What do you tell people you do?
If someone casually asks me what a Management Consultant does, I’ll tell them that we help our clients solve their most important problems. There are a number of disciplines within consulting but they’ll all say that. Some examples are fixing operational problems, optimizing human resources processes or helping our clients to implement mission critical software.
What do you really do?
It’s a little more complicated in practice. On the one hand, our job is to make money for the firm we work for and we do this by finding problems that our clients might have and try to convince them to let us work in it. The truth is, we’ll work on any problem the client has a budget for and will pay us to do. It’s rarely the most important problem. Usually they don’t have the capacity to do it, sometimes they don’t have the capability.
What does this actually look like? I spend a lot of time in email, PowerPoint, Excel, team meetings and client meetings (on Zoom or, shockingly, in-person). There is a scope for the project but often a lot of requests coming in, regular content updates with the client and often very little time to work on the big picture (the actual important problem).
What is the biggest misconception about the role?
Probably that the industry is more advanced than it really is. Consulting remains about selling time and materials based work. The time sheet is still king. Many consulting firms are body shops that are incentivised to maximize your utilization through large programs of work at big clients. They want you out at a client, billing your time. They are not that interested if it’s fun, useful or valuable. It’s a misconception because they spend a lot of time trying to market and brand themselves otherwise.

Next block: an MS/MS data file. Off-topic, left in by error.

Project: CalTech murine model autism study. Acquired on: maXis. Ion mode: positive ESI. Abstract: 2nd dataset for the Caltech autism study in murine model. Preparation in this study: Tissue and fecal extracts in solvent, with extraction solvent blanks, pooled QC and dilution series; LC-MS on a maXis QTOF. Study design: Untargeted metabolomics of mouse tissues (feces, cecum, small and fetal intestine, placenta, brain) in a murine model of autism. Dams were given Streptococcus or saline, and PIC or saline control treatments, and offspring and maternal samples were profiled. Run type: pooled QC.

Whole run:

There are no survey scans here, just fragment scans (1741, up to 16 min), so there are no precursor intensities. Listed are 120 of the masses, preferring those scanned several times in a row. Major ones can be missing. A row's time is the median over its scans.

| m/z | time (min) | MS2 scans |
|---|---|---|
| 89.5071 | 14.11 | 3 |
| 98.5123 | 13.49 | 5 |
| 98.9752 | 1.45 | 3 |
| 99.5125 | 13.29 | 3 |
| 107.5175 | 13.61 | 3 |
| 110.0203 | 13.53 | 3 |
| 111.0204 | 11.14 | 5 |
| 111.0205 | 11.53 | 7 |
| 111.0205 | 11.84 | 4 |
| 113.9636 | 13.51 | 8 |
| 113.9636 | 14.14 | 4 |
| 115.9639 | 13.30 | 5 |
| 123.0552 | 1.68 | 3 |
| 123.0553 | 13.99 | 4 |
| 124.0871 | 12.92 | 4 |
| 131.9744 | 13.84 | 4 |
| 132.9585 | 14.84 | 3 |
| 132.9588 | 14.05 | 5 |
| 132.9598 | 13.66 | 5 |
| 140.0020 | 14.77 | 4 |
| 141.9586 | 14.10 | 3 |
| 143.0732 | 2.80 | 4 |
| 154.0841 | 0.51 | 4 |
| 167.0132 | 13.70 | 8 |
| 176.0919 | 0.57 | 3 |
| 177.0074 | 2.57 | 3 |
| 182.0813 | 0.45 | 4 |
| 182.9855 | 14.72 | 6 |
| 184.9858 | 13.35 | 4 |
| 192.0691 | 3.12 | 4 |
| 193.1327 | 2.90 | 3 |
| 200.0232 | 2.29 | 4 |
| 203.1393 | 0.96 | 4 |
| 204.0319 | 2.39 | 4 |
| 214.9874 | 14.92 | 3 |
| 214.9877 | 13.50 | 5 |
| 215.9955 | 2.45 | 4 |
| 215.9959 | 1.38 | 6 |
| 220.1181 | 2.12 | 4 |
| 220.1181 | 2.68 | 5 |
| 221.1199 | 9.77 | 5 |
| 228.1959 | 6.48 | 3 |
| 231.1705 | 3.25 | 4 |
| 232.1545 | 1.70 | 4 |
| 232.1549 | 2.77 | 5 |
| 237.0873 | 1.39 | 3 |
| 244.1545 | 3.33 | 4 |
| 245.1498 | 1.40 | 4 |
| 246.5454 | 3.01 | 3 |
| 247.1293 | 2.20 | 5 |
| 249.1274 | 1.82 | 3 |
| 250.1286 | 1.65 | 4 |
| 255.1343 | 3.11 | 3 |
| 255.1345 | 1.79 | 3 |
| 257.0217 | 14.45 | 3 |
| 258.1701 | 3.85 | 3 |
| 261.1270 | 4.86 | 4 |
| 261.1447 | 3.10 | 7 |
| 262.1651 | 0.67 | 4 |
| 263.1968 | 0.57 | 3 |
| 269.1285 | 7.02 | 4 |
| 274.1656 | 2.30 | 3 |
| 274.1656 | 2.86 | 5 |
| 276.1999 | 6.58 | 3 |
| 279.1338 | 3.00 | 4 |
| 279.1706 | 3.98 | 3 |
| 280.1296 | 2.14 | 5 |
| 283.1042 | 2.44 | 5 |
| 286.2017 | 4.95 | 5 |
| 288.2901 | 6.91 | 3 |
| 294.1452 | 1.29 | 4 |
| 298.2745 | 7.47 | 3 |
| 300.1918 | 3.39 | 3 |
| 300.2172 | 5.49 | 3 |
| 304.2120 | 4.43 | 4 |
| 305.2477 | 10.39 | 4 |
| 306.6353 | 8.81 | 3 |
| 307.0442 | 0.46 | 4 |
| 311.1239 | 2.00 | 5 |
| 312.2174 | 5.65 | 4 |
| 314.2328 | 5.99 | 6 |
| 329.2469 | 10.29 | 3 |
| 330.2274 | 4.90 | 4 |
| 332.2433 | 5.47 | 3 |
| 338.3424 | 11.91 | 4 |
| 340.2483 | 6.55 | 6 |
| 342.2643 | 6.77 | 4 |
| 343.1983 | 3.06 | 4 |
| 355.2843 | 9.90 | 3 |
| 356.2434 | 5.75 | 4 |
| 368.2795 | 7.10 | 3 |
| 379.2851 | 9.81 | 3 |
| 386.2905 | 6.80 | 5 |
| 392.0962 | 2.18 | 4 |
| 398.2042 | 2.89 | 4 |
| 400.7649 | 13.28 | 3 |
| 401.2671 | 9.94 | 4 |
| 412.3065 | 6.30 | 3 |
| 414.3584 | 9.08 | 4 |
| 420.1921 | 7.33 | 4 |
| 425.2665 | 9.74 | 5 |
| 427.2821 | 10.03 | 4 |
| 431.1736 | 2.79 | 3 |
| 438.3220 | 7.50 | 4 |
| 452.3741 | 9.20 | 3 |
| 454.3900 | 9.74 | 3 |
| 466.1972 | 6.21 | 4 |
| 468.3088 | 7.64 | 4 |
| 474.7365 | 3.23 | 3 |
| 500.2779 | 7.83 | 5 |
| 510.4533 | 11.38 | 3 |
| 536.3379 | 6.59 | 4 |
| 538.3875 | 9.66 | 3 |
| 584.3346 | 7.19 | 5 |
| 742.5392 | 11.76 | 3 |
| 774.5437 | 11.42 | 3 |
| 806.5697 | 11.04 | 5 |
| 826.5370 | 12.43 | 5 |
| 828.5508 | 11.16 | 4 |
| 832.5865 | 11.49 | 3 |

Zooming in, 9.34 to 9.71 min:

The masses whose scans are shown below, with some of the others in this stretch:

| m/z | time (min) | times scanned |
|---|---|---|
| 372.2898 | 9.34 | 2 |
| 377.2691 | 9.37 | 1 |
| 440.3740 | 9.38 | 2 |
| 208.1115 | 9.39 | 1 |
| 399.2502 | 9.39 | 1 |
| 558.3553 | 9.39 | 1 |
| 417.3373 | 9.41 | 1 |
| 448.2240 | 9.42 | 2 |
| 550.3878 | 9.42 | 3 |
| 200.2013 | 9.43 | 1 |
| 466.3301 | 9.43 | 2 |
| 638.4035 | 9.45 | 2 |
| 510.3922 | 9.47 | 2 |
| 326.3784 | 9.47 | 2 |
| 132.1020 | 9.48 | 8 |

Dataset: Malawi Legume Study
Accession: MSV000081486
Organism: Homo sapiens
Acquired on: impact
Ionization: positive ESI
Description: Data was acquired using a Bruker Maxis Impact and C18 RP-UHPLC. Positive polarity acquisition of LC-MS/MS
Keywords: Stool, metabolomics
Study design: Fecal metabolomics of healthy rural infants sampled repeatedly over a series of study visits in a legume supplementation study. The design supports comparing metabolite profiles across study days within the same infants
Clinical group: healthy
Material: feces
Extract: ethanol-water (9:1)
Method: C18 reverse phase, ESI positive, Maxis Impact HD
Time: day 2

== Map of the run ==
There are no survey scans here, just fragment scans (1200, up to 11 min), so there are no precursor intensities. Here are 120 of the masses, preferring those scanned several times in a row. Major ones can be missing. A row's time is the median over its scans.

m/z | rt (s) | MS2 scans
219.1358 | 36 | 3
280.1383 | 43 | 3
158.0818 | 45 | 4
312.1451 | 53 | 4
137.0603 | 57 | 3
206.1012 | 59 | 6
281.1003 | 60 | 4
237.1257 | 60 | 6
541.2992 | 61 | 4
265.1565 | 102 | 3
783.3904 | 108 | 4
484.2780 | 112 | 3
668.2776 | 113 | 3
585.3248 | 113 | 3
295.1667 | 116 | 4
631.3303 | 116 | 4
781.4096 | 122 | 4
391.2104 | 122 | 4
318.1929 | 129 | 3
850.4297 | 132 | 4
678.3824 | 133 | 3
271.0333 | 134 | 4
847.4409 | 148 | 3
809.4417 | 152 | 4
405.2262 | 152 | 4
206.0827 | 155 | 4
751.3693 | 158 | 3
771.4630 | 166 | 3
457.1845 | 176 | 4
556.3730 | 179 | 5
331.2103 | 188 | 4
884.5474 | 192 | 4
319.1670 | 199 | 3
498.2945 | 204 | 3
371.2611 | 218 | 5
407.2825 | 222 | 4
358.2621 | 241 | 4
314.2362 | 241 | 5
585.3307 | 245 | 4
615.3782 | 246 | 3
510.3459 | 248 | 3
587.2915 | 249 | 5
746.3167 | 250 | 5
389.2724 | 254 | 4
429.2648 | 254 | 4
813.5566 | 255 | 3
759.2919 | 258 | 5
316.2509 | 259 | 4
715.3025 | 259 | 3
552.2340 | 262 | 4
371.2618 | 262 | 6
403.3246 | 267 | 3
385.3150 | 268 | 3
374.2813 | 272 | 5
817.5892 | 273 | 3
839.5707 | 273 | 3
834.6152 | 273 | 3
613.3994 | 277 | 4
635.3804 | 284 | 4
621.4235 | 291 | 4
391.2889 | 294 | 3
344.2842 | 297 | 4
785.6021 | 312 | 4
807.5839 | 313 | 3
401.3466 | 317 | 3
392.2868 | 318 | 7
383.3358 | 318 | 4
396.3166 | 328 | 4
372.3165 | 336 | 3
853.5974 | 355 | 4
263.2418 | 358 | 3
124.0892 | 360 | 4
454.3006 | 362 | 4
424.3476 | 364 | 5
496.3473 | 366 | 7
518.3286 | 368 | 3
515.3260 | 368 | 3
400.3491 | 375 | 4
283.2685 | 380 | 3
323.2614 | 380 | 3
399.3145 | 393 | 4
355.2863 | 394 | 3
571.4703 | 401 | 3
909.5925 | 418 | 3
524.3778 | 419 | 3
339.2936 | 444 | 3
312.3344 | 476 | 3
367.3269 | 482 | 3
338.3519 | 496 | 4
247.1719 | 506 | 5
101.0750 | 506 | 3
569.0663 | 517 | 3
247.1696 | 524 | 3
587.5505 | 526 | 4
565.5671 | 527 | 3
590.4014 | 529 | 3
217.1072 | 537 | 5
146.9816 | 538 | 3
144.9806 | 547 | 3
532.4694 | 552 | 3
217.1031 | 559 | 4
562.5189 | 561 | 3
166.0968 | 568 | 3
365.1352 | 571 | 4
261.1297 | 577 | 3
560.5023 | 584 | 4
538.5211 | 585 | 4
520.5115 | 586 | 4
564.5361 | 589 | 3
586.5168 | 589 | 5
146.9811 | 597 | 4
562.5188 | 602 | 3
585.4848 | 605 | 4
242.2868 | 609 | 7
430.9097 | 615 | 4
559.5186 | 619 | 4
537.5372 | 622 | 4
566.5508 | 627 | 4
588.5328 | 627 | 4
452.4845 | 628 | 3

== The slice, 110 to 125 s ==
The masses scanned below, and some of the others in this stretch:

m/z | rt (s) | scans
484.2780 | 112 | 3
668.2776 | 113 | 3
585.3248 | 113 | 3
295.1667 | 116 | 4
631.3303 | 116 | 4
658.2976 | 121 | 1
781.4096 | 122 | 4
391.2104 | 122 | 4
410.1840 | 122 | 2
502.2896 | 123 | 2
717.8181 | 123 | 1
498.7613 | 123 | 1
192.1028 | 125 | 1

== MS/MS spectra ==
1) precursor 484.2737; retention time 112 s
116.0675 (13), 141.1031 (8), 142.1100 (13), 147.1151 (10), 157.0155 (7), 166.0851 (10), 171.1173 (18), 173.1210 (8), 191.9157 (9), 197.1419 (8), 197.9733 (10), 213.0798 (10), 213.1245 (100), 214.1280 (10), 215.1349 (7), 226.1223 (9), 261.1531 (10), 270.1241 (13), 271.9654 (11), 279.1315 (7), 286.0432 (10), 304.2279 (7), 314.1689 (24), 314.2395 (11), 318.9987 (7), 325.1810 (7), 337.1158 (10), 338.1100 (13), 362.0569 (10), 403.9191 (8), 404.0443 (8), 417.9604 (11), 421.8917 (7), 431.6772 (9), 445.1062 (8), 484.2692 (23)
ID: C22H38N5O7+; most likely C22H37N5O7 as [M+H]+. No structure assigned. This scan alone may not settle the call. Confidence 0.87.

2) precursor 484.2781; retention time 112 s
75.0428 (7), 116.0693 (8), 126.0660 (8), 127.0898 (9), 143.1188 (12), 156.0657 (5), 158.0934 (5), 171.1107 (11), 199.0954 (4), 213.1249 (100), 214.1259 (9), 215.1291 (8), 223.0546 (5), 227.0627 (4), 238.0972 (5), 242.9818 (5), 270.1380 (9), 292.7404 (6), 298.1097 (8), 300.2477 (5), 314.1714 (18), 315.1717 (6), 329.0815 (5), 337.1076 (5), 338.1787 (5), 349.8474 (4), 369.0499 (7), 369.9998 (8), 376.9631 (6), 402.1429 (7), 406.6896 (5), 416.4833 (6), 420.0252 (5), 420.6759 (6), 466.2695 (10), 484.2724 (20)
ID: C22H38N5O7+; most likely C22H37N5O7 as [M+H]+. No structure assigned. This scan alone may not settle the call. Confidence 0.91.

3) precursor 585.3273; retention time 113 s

Why do most people get into this role?
Everyone is different and there are a lot of motivations to join a consulting firm as a management consultant. I think that common themes among people are the opportunity to learn a fundamental skill set, the variety of projects across various industries and for the experience at a brand name firm (read: the logo on a CV for the next job).
How do people typically enter this role?
Two ways: through a graduate program or as a lateral hire. Some people at professional services firms are true believers that the best and only way is to join through a graduate program and move up through the ranks with fit-for-purpose training and on the job experience. However, to fill out capacity and capability consulting firms will often pull in lateral hires - people from other industries but with a specific skill set or client relationships that we’re lacking.
I’d say the typical path to enter is as a graduate.
What three main skills do people need to bring to this role?
Again it depends, because there are a lot of different disciplines within consulting. Broadly speaking the three main skill sets that go across disciplines are problem solving, communication and project management skills.
What opportunities do people typically get after this role?
You can move up in the firm, or move to a corporate. There are other exit points but these are the two major ones. More and more ex-consultants are moving on to technology companies like Google, Facebook and Salesforce.
An important benefit is that if you work as a Management Consultant at a firm with a good reputation, then this qualification will follow you around your career and open doors later down the track. It’s a really good baseline for the rest of your career.